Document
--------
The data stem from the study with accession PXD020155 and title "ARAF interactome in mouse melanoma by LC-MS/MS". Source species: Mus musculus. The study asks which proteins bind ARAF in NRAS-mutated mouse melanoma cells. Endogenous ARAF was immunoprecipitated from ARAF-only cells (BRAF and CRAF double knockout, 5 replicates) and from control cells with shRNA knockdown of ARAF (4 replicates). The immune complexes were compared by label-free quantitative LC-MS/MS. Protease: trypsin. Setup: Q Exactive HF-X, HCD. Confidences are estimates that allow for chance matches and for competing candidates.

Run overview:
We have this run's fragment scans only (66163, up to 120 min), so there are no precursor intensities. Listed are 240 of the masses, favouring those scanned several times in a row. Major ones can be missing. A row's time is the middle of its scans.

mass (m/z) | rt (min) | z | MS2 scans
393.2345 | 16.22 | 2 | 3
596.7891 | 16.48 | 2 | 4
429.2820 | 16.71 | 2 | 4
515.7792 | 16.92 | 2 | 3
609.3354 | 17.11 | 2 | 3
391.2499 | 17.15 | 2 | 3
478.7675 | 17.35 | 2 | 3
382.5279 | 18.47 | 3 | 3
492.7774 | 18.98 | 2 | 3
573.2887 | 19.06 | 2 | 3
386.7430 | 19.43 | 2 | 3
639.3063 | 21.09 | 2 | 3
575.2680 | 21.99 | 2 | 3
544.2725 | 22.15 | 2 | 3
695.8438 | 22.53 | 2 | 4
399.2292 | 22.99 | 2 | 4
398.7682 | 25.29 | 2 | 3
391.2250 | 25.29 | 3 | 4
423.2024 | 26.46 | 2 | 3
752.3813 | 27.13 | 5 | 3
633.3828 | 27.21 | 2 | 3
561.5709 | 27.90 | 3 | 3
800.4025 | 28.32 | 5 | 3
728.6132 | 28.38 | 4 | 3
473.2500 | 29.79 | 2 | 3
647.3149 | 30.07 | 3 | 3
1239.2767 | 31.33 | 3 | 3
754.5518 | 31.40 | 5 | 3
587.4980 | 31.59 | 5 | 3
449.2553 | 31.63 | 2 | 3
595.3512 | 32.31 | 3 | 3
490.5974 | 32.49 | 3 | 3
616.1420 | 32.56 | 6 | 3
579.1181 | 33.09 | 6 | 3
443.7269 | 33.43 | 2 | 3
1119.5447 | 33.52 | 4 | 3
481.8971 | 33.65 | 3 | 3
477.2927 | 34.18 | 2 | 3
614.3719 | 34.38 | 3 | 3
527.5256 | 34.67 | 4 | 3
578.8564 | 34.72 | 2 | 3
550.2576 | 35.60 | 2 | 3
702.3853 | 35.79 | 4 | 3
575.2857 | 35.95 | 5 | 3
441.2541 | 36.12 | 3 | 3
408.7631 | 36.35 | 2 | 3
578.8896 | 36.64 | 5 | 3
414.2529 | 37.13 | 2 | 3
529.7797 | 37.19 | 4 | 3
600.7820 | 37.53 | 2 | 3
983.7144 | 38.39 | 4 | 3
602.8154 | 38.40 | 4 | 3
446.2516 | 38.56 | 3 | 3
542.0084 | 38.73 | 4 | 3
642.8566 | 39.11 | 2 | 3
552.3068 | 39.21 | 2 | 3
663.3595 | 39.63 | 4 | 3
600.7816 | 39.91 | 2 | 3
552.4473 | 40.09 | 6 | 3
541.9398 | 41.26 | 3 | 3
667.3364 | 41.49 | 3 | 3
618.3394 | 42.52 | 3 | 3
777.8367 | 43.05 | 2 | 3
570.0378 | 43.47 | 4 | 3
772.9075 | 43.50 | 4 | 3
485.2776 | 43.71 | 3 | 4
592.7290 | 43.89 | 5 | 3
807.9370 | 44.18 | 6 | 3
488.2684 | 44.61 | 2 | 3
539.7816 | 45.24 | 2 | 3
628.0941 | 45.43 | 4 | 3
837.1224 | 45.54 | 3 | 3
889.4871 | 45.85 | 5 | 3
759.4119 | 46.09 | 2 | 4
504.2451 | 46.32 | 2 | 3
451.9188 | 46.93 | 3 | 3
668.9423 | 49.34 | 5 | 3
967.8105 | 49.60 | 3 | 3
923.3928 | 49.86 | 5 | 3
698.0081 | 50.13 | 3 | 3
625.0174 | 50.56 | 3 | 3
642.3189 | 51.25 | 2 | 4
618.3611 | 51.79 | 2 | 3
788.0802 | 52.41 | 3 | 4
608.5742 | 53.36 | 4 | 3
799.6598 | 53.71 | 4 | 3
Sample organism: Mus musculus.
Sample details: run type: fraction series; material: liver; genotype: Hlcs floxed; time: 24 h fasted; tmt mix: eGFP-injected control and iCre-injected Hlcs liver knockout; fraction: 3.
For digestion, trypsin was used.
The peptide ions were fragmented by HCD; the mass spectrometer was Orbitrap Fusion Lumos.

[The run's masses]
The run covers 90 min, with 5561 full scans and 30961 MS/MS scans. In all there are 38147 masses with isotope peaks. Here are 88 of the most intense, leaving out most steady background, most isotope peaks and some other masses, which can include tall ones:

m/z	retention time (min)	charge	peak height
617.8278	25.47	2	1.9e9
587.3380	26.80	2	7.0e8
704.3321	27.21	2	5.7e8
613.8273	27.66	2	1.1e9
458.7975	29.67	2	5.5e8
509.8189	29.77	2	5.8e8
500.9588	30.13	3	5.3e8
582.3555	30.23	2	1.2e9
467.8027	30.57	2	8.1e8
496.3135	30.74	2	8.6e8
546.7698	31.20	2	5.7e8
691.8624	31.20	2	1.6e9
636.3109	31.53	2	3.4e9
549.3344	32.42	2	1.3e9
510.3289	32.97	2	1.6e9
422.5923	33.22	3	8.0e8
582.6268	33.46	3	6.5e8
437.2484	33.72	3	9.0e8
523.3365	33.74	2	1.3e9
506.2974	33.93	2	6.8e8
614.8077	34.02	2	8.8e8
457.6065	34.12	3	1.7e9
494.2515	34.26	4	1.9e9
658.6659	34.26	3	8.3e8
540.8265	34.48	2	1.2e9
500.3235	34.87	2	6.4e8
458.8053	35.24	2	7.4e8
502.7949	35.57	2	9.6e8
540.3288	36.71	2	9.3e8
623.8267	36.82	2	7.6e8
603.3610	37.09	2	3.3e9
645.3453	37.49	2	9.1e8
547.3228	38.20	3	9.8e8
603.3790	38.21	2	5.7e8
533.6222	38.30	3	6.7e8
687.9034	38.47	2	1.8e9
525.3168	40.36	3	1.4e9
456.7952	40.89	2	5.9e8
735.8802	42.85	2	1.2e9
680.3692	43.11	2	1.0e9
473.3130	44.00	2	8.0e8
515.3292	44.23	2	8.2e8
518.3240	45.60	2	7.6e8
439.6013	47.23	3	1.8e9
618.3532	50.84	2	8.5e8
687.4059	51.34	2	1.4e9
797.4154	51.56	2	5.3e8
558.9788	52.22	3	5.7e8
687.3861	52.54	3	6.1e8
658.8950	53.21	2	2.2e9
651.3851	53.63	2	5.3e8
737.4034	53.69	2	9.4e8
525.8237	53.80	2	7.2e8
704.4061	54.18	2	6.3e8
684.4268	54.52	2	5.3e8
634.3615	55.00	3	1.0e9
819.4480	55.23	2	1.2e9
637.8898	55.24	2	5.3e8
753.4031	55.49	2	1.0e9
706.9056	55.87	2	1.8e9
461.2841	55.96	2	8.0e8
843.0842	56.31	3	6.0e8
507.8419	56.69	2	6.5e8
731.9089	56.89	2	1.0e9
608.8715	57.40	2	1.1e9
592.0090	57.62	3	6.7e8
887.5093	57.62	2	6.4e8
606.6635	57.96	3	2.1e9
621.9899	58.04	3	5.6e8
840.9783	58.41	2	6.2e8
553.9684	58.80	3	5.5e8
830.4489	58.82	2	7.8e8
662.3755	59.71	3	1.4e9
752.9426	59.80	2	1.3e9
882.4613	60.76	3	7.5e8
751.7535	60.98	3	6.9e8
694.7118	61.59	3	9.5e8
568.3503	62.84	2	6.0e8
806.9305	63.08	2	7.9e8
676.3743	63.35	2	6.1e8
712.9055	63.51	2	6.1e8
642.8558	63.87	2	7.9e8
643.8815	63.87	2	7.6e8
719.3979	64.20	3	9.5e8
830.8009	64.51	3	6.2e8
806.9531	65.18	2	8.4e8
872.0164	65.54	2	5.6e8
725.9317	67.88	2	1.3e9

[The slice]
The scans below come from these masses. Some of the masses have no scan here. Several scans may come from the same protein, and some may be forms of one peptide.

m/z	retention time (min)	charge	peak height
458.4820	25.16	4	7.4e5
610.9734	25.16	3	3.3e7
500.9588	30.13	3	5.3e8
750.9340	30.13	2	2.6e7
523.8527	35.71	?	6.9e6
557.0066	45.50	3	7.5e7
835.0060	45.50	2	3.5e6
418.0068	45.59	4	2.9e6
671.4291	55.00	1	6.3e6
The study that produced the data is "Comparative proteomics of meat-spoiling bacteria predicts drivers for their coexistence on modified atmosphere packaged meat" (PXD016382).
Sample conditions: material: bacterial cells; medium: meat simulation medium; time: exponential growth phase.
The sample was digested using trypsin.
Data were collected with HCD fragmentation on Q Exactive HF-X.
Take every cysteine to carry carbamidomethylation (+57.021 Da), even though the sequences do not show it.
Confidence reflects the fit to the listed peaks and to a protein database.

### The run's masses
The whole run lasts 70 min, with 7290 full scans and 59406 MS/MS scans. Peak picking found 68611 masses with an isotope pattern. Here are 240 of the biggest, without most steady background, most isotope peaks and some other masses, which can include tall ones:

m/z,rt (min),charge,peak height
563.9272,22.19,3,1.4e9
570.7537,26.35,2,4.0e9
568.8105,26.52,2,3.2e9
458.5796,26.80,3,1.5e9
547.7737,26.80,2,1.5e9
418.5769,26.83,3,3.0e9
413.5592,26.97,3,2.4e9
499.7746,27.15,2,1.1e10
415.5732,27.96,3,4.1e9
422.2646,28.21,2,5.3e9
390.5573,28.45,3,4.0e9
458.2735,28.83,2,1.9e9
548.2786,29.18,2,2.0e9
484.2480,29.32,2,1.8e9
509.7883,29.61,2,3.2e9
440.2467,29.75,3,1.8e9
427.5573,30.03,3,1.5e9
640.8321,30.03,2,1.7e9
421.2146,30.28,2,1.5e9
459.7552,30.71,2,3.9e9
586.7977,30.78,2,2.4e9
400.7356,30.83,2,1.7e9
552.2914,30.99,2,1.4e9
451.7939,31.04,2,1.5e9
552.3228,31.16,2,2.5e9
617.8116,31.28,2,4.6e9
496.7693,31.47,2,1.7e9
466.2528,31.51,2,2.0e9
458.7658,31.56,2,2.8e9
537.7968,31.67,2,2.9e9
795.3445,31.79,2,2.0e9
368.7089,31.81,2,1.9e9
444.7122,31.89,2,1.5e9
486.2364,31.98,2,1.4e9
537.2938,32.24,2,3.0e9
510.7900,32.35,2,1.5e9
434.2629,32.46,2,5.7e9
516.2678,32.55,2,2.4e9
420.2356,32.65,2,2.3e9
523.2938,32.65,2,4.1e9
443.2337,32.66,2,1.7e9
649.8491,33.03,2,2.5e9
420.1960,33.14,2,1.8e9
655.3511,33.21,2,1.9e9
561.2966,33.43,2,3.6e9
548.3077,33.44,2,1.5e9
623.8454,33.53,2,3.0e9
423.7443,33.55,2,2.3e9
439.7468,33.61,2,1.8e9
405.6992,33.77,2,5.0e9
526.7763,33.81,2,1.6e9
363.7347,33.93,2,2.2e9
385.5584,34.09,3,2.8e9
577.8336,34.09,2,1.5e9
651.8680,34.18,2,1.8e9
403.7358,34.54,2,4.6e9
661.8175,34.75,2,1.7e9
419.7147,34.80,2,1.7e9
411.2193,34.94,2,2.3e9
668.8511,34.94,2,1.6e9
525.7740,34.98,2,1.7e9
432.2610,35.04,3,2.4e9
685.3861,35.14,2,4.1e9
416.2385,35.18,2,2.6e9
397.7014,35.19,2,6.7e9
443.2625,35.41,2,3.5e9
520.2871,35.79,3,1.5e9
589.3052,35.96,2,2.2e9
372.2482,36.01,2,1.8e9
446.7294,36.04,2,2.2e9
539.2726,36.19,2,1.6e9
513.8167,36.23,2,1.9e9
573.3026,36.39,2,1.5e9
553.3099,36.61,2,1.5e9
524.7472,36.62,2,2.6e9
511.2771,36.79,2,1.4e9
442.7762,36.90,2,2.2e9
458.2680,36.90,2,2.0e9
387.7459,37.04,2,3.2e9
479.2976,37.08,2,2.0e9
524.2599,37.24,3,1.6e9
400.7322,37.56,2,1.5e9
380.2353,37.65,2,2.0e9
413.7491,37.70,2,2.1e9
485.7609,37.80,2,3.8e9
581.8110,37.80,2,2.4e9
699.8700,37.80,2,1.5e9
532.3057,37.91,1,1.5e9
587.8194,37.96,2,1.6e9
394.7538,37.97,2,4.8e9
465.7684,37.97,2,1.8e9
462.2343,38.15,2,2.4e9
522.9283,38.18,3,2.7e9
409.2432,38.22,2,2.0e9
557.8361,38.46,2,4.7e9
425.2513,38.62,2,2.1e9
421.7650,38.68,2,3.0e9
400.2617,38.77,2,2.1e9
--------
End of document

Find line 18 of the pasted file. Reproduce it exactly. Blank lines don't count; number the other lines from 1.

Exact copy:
544.2725 | 22.15 | 2 | 3